Hi Bobby, playing pairs,holding KQJ542 7 A84 QJ2,bidding went 1S-pass-2D(9+)-pass, I felt with diamonds working and relatively good spades, I bid three spades and pard raise to four with:A7 J964 J1092 A43. Four spades went minus one though some did make 170,maybe on king diamond lead from KQ LHO.Maybe two spades is enough?Best regards-Patrick.

bobbywolffJanuary 23rd, 2013 at 10:44 pm

Hi Patrick,

Right on the first hand, I think, even on the guard squeeze name with East only relevant in the creating of concrete evidence that it was going to work by declarer learning his distribution, some of which was by inference (the deuce of hearts lead after the bidding).

While I would only rebid 2 spades with your hand (3 spades is not wrong, strength and distribution wise, except if partner immediately takes control and bids a low percentage slam, perhaps expecting, at least, a slightly better hand, from you).

However, in most systems, 2 diamonds (or any change of suit) should promise at least another bid and I would then choose 2NT, to which I would then jump to 4 spades with your hand.

Just perhaps, partner could have responded 2 clubs with Axx instead of 2 diamonds possibly resulting in the deceived opening leader choosing the diamond king against you. Not a real psyche, but a slightly deceptive tactic, which may reap huge dividends on this hand, although by so doing you would run an ever so slight risk that 2 clubs may deceive partner more than it will the opening leader.

To answer a possible question before it is asked, yes I, in a vacuum, would rather get a diamond (or a heart) lead than a club (with partner declarer), whether the contract is spades or NT, although on any one hand I could be as wrong as a person may be.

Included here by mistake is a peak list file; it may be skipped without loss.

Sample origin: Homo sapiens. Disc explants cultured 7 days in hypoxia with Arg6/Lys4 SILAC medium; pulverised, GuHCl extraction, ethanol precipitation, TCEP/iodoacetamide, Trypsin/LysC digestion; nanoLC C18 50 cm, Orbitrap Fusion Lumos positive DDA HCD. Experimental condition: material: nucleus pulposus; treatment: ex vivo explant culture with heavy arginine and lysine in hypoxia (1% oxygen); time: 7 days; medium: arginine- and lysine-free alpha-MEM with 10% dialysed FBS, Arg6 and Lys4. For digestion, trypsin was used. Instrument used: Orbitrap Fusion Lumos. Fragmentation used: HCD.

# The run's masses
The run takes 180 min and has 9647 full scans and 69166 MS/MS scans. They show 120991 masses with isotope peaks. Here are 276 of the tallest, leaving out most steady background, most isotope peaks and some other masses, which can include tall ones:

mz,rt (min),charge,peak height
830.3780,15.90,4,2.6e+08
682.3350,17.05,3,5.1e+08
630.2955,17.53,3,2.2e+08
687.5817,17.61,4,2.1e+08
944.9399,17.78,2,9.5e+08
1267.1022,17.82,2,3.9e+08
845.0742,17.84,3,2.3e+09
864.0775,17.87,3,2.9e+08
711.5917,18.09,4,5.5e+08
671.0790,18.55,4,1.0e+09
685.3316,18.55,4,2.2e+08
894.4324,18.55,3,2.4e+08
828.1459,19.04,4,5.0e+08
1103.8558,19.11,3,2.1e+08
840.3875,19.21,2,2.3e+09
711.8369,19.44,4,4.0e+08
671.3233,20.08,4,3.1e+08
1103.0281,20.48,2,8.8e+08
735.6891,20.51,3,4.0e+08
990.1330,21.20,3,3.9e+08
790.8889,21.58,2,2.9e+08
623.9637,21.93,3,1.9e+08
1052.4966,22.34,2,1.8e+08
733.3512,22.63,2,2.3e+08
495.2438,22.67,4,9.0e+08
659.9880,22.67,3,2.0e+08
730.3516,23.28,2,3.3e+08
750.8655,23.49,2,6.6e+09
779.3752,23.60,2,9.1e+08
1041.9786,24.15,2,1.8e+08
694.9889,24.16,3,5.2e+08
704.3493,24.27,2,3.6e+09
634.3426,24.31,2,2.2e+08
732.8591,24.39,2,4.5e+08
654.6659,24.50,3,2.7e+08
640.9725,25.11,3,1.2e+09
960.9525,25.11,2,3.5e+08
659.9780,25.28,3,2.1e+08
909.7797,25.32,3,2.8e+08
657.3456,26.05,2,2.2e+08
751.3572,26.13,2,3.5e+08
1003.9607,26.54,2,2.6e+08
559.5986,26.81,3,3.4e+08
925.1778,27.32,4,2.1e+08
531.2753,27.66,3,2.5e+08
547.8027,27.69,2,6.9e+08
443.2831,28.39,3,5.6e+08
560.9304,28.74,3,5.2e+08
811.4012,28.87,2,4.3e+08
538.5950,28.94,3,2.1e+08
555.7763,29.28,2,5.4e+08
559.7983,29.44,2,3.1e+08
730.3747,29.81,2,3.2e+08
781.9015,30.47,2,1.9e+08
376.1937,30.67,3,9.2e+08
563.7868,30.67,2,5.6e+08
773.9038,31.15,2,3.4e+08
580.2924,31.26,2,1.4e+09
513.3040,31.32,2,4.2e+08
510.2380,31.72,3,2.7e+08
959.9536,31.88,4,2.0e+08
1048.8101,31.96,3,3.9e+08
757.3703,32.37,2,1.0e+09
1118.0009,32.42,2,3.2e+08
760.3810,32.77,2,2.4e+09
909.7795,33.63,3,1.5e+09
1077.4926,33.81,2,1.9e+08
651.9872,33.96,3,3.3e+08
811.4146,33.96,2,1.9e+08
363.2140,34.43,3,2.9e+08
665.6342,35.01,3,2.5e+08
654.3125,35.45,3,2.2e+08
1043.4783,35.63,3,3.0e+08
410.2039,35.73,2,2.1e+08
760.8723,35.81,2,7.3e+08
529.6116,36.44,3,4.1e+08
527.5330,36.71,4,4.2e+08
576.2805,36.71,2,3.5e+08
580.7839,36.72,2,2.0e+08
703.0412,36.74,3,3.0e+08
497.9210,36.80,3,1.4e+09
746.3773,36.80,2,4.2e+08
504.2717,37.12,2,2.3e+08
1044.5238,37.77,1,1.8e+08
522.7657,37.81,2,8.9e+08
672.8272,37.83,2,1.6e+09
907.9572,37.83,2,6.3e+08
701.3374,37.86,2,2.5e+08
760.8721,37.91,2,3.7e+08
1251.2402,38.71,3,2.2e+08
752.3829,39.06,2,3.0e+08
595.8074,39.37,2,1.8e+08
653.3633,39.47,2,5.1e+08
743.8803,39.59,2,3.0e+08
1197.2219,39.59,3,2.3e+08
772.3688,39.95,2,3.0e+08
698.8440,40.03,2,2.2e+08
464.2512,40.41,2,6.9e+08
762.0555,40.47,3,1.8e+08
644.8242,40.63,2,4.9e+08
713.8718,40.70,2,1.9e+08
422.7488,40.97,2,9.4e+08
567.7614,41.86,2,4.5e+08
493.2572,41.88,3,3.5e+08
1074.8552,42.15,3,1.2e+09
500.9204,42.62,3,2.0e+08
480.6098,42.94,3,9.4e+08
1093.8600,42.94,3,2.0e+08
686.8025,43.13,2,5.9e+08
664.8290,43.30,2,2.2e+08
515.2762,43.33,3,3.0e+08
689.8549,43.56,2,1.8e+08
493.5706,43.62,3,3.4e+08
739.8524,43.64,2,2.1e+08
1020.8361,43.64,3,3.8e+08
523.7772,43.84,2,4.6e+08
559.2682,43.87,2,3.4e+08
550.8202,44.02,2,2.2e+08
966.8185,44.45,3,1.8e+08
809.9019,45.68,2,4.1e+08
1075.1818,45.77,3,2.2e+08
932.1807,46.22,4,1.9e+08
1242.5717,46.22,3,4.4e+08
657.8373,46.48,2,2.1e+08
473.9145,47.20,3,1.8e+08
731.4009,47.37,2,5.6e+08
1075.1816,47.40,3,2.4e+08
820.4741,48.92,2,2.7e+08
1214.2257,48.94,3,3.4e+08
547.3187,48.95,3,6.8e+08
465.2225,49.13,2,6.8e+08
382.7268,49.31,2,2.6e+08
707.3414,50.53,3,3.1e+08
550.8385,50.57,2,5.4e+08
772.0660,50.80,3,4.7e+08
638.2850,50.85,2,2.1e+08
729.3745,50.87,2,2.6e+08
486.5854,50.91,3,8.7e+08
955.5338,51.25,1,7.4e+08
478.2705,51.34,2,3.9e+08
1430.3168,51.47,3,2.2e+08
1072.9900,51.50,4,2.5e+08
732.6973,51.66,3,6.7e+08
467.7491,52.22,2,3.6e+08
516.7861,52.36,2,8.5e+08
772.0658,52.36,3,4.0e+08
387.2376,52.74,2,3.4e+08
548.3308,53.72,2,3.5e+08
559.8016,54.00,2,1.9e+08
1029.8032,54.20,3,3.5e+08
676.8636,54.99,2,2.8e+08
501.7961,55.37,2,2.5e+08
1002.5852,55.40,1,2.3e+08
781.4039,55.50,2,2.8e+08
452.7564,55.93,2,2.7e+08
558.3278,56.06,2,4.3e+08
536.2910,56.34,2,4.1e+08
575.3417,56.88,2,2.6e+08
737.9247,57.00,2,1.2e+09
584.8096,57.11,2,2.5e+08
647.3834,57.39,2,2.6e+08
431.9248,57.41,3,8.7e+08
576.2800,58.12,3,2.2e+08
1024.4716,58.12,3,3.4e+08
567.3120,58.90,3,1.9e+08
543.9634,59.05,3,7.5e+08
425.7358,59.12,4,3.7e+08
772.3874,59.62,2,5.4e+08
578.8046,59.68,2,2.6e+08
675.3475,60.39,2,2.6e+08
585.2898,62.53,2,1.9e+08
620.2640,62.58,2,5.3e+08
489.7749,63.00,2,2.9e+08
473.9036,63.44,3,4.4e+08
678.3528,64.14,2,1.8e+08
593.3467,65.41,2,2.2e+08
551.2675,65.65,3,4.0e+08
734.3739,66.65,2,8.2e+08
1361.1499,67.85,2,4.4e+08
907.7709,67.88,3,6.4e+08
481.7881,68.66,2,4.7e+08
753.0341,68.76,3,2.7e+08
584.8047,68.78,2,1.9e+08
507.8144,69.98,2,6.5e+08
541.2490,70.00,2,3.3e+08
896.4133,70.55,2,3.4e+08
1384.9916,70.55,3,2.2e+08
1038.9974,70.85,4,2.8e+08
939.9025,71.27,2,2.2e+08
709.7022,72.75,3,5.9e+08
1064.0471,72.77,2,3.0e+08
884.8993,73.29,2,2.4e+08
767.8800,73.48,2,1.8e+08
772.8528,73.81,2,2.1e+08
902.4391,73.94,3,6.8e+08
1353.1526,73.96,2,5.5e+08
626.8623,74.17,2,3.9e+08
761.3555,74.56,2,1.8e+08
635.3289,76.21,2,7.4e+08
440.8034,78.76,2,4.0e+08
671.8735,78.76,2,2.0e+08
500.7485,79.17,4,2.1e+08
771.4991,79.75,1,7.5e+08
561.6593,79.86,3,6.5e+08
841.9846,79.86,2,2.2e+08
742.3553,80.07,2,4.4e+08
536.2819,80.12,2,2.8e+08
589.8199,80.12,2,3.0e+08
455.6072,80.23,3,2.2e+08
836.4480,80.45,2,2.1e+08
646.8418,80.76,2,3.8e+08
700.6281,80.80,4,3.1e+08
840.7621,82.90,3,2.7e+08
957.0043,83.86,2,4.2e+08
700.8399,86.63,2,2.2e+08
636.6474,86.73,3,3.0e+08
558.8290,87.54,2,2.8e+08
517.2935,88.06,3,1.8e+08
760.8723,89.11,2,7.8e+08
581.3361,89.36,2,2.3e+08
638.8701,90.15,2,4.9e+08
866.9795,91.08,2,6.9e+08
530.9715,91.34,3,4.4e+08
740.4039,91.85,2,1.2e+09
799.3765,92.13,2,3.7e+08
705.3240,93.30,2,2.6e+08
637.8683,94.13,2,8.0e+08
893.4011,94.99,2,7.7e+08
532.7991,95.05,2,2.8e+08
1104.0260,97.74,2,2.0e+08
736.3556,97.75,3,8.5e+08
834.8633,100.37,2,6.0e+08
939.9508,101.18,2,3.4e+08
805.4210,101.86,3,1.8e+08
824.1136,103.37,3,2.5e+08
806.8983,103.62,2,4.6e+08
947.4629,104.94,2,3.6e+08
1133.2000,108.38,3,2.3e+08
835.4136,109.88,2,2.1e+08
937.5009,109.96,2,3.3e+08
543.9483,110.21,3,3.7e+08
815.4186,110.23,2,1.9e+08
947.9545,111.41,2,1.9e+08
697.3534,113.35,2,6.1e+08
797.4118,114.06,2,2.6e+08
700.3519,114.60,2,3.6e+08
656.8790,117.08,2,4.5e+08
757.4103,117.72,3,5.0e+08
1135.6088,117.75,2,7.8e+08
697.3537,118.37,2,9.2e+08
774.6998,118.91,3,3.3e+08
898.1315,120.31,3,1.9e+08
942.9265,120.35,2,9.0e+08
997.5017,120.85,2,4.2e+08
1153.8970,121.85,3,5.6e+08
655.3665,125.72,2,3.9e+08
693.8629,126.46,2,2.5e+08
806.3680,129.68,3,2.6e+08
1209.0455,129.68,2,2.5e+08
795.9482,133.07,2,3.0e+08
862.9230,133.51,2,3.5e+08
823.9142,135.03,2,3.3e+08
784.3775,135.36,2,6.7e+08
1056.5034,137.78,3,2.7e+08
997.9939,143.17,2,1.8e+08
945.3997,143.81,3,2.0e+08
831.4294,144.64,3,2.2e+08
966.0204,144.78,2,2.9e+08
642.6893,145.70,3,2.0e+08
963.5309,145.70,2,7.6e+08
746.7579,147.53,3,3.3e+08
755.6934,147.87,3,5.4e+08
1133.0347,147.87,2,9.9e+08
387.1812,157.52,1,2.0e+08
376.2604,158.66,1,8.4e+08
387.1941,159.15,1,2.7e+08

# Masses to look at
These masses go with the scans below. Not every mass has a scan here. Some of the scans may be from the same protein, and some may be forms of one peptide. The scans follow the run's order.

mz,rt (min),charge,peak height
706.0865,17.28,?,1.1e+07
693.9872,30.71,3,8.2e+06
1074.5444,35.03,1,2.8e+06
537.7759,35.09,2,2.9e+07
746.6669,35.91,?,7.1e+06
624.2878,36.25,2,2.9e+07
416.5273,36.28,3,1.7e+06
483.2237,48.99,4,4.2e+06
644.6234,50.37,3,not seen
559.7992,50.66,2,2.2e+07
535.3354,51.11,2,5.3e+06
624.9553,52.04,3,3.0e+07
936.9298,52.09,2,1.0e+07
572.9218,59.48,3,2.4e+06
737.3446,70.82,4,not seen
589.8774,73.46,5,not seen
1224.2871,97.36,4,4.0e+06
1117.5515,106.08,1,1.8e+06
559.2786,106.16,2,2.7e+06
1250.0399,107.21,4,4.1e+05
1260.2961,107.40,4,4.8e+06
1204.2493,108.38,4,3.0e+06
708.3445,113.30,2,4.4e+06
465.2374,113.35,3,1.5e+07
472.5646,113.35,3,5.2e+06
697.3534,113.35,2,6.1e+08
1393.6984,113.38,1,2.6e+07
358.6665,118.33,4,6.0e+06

jim2January 23rd, 2013 at 10:53 pm

Interesting hand. Did LHO have more than three hearts?

Patrick CheuJanuary 24th, 2013 at 7:36 am

Hi Bobby, thanks for your helpful insight in the bidding, the consequent influence that it may have on the opening lead.Very best regards-Patrick.

Patrick CheuJanuary 24th, 2013 at 7:42 am

Hi Jim2, the full hand is:West-109 Q832 KQ63 965,North:A7 J964 J1092 A43, East:863 AK105 75 K1087,South:KQJ542 7 A84 QJ2.Yes LHO has more than three hearts.Best regards-Patrick.

jim2January 24th, 2013 at 1:25 pm

Patrick Cheu –

Our Host has not responded yet, but I would want to be in 4S. Best I can tell, the lovely diamond spots meant that all you needed was one of three minor suit honors to be onside. If West had had only two or three hearts, you might even have had some additional small chances.

I think you were just unlucky.

bobby wolffJanuary 24th, 2013 at 4:45 pm

To Patrick and Jim2,

Amen to Jim2’s comment!